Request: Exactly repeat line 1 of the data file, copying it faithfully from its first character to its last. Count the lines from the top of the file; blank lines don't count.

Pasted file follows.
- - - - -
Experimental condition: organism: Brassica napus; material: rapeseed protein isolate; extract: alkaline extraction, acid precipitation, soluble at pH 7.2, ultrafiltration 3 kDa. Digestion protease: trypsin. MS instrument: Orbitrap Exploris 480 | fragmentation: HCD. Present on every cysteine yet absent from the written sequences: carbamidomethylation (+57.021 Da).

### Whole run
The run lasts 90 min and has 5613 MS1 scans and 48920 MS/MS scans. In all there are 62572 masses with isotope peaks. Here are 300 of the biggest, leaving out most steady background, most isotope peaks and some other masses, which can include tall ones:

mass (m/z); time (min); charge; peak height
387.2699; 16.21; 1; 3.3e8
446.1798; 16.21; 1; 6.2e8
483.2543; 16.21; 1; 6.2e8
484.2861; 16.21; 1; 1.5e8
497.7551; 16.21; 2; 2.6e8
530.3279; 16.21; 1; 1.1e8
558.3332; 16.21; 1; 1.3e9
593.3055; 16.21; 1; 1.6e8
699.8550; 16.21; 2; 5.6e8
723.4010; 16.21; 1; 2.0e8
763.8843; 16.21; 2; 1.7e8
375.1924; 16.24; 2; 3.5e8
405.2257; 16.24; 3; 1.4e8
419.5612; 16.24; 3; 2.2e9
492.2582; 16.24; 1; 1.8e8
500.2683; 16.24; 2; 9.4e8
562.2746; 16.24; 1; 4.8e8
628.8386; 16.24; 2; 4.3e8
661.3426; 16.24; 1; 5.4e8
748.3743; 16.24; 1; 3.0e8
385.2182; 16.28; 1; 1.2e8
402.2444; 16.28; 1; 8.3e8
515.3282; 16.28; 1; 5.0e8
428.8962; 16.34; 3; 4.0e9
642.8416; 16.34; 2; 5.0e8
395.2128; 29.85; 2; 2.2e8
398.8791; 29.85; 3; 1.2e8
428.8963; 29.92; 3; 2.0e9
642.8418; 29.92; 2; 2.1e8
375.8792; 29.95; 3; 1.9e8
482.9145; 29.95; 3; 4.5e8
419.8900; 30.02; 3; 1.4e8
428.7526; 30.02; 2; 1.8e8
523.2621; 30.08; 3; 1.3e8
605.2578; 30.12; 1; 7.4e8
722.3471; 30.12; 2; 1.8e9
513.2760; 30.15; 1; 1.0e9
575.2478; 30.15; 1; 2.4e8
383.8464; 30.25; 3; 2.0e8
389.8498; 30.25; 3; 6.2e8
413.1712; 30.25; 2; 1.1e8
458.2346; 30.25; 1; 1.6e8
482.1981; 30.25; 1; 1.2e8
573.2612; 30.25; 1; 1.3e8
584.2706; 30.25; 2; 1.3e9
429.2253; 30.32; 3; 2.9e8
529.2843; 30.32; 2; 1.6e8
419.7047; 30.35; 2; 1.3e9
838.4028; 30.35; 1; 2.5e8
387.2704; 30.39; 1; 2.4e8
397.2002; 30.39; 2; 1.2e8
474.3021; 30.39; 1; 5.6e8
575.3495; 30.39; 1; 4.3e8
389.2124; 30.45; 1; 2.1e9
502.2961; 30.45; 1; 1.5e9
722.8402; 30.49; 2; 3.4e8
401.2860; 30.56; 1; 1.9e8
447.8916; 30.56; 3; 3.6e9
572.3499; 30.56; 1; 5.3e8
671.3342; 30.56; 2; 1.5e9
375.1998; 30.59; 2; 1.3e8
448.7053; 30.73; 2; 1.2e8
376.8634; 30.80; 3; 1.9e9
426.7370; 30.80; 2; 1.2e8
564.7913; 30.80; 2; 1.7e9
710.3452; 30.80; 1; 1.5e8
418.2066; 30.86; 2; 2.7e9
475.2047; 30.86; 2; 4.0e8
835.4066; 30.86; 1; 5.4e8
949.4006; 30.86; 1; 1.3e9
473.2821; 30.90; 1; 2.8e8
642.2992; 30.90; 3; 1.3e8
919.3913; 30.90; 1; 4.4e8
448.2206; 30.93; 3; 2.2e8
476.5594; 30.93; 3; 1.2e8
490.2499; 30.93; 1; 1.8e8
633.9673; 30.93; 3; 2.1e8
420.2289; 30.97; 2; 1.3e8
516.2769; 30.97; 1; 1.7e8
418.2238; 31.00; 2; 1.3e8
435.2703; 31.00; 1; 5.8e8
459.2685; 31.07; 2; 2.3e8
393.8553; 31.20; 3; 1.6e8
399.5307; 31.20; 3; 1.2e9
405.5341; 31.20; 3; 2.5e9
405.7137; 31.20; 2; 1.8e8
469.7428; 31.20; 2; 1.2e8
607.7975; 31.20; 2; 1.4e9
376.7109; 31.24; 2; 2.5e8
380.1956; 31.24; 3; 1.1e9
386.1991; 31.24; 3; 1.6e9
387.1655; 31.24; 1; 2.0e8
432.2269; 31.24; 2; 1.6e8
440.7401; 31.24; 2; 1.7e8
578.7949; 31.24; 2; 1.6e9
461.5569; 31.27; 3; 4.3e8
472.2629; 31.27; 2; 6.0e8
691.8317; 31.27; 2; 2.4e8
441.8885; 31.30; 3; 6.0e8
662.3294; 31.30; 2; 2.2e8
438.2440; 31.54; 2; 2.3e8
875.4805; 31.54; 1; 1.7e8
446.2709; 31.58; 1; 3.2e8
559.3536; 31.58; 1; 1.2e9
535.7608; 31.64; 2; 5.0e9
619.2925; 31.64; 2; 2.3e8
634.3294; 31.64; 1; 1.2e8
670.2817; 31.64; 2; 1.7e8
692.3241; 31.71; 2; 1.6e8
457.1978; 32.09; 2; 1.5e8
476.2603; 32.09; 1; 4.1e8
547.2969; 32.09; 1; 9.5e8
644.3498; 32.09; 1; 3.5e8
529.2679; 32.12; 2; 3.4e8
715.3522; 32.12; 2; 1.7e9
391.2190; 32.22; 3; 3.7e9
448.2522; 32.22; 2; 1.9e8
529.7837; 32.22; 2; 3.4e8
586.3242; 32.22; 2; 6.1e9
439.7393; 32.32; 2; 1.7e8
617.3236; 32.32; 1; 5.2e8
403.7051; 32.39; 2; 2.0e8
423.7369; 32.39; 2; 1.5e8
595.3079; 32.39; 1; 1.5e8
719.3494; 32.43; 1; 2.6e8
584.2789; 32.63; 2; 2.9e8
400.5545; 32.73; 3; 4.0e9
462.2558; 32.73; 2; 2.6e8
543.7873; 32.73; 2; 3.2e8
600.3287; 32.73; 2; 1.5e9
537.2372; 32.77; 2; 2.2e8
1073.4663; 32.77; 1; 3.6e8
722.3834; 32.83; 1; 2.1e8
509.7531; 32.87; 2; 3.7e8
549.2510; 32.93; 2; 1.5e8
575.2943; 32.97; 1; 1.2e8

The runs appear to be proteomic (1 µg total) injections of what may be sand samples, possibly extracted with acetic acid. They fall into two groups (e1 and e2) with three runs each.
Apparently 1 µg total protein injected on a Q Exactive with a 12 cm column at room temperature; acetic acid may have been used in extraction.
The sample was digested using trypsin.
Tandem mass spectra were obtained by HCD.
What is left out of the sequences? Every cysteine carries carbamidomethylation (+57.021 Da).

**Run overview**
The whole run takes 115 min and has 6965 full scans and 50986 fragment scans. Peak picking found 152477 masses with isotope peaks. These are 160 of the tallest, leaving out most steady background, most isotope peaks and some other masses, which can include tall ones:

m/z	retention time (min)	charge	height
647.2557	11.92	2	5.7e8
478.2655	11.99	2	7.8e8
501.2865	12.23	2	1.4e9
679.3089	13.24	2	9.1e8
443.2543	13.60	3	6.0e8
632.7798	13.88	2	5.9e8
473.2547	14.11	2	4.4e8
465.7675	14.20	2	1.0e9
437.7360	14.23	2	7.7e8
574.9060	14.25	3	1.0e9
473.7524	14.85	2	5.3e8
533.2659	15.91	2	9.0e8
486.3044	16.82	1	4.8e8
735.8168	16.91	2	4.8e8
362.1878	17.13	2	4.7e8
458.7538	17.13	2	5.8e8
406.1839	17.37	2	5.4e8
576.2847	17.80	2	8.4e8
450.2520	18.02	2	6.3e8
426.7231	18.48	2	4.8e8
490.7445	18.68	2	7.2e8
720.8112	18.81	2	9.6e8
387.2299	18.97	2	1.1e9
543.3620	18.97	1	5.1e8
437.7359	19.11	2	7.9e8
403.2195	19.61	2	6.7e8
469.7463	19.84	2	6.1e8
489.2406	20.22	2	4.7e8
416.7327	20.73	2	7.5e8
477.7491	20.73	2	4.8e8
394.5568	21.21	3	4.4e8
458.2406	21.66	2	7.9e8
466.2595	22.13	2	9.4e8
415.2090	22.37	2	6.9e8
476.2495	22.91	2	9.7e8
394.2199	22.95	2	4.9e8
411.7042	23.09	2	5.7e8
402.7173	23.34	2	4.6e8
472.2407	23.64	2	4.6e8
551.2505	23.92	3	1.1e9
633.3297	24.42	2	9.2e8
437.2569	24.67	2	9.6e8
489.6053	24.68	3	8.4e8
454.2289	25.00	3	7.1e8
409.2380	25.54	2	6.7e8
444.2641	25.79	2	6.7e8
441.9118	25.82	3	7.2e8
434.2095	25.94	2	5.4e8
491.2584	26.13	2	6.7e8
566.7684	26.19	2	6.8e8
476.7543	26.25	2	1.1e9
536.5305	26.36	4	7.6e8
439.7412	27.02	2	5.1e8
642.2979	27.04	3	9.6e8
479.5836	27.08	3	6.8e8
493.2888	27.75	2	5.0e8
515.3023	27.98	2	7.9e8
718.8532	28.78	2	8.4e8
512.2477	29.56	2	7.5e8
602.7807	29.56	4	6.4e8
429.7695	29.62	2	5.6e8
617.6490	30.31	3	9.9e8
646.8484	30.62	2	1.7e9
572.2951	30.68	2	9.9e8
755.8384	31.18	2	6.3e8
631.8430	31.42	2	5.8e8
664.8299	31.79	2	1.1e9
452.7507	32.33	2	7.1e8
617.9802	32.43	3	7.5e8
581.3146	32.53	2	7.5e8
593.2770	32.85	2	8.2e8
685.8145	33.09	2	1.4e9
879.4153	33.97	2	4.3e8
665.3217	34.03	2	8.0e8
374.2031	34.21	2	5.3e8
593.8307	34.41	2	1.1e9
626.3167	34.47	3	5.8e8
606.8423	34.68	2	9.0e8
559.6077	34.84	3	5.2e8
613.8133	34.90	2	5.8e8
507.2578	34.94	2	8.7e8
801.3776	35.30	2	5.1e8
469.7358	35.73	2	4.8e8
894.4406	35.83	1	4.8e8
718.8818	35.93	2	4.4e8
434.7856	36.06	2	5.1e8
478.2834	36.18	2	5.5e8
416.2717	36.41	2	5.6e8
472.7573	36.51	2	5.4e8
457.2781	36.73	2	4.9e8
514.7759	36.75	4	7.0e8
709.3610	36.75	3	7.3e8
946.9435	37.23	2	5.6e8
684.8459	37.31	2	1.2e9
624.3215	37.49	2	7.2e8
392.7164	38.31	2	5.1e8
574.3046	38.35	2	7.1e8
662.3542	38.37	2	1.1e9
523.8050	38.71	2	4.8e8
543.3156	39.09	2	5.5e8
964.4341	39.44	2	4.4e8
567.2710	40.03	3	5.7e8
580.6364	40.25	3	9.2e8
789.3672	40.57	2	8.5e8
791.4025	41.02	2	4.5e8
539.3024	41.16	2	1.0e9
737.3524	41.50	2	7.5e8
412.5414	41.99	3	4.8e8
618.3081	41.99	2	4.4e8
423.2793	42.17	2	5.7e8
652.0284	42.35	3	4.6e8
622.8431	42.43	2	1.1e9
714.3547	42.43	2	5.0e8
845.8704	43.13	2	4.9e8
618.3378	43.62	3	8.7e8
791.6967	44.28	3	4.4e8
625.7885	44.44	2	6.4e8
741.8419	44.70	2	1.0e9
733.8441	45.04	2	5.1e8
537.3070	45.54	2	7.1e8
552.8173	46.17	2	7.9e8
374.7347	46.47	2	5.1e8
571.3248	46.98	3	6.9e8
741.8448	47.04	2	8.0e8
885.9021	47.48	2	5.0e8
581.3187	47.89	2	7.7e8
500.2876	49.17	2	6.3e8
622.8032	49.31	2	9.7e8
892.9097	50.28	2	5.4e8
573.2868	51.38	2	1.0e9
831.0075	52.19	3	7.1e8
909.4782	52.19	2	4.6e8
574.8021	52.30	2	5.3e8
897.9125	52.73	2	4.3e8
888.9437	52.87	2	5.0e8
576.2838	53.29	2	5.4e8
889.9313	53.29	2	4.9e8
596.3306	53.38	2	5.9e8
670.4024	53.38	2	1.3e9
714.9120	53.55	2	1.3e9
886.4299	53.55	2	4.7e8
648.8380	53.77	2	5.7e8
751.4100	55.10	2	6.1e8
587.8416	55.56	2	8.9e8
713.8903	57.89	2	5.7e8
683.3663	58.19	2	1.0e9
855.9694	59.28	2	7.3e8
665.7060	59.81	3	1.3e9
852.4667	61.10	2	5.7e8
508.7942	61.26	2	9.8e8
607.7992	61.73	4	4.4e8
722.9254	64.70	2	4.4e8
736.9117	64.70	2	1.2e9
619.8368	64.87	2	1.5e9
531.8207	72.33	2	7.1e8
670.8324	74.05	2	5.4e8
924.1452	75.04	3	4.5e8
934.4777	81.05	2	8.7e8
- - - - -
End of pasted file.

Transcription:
Experimental condition: organism: Brassica napus; material: rapeseed protein isolate; extract: alkaline extraction, acid precipitation, soluble at pH 7.2, ultrafiltration 3 kDa. Digestion protease: trypsin. MS instrument: Orbitrap Exploris 480 | fragmentation: HCD. Present on every cysteine yet absent from the written sequences: carbamidomethylation (+57.021 Da).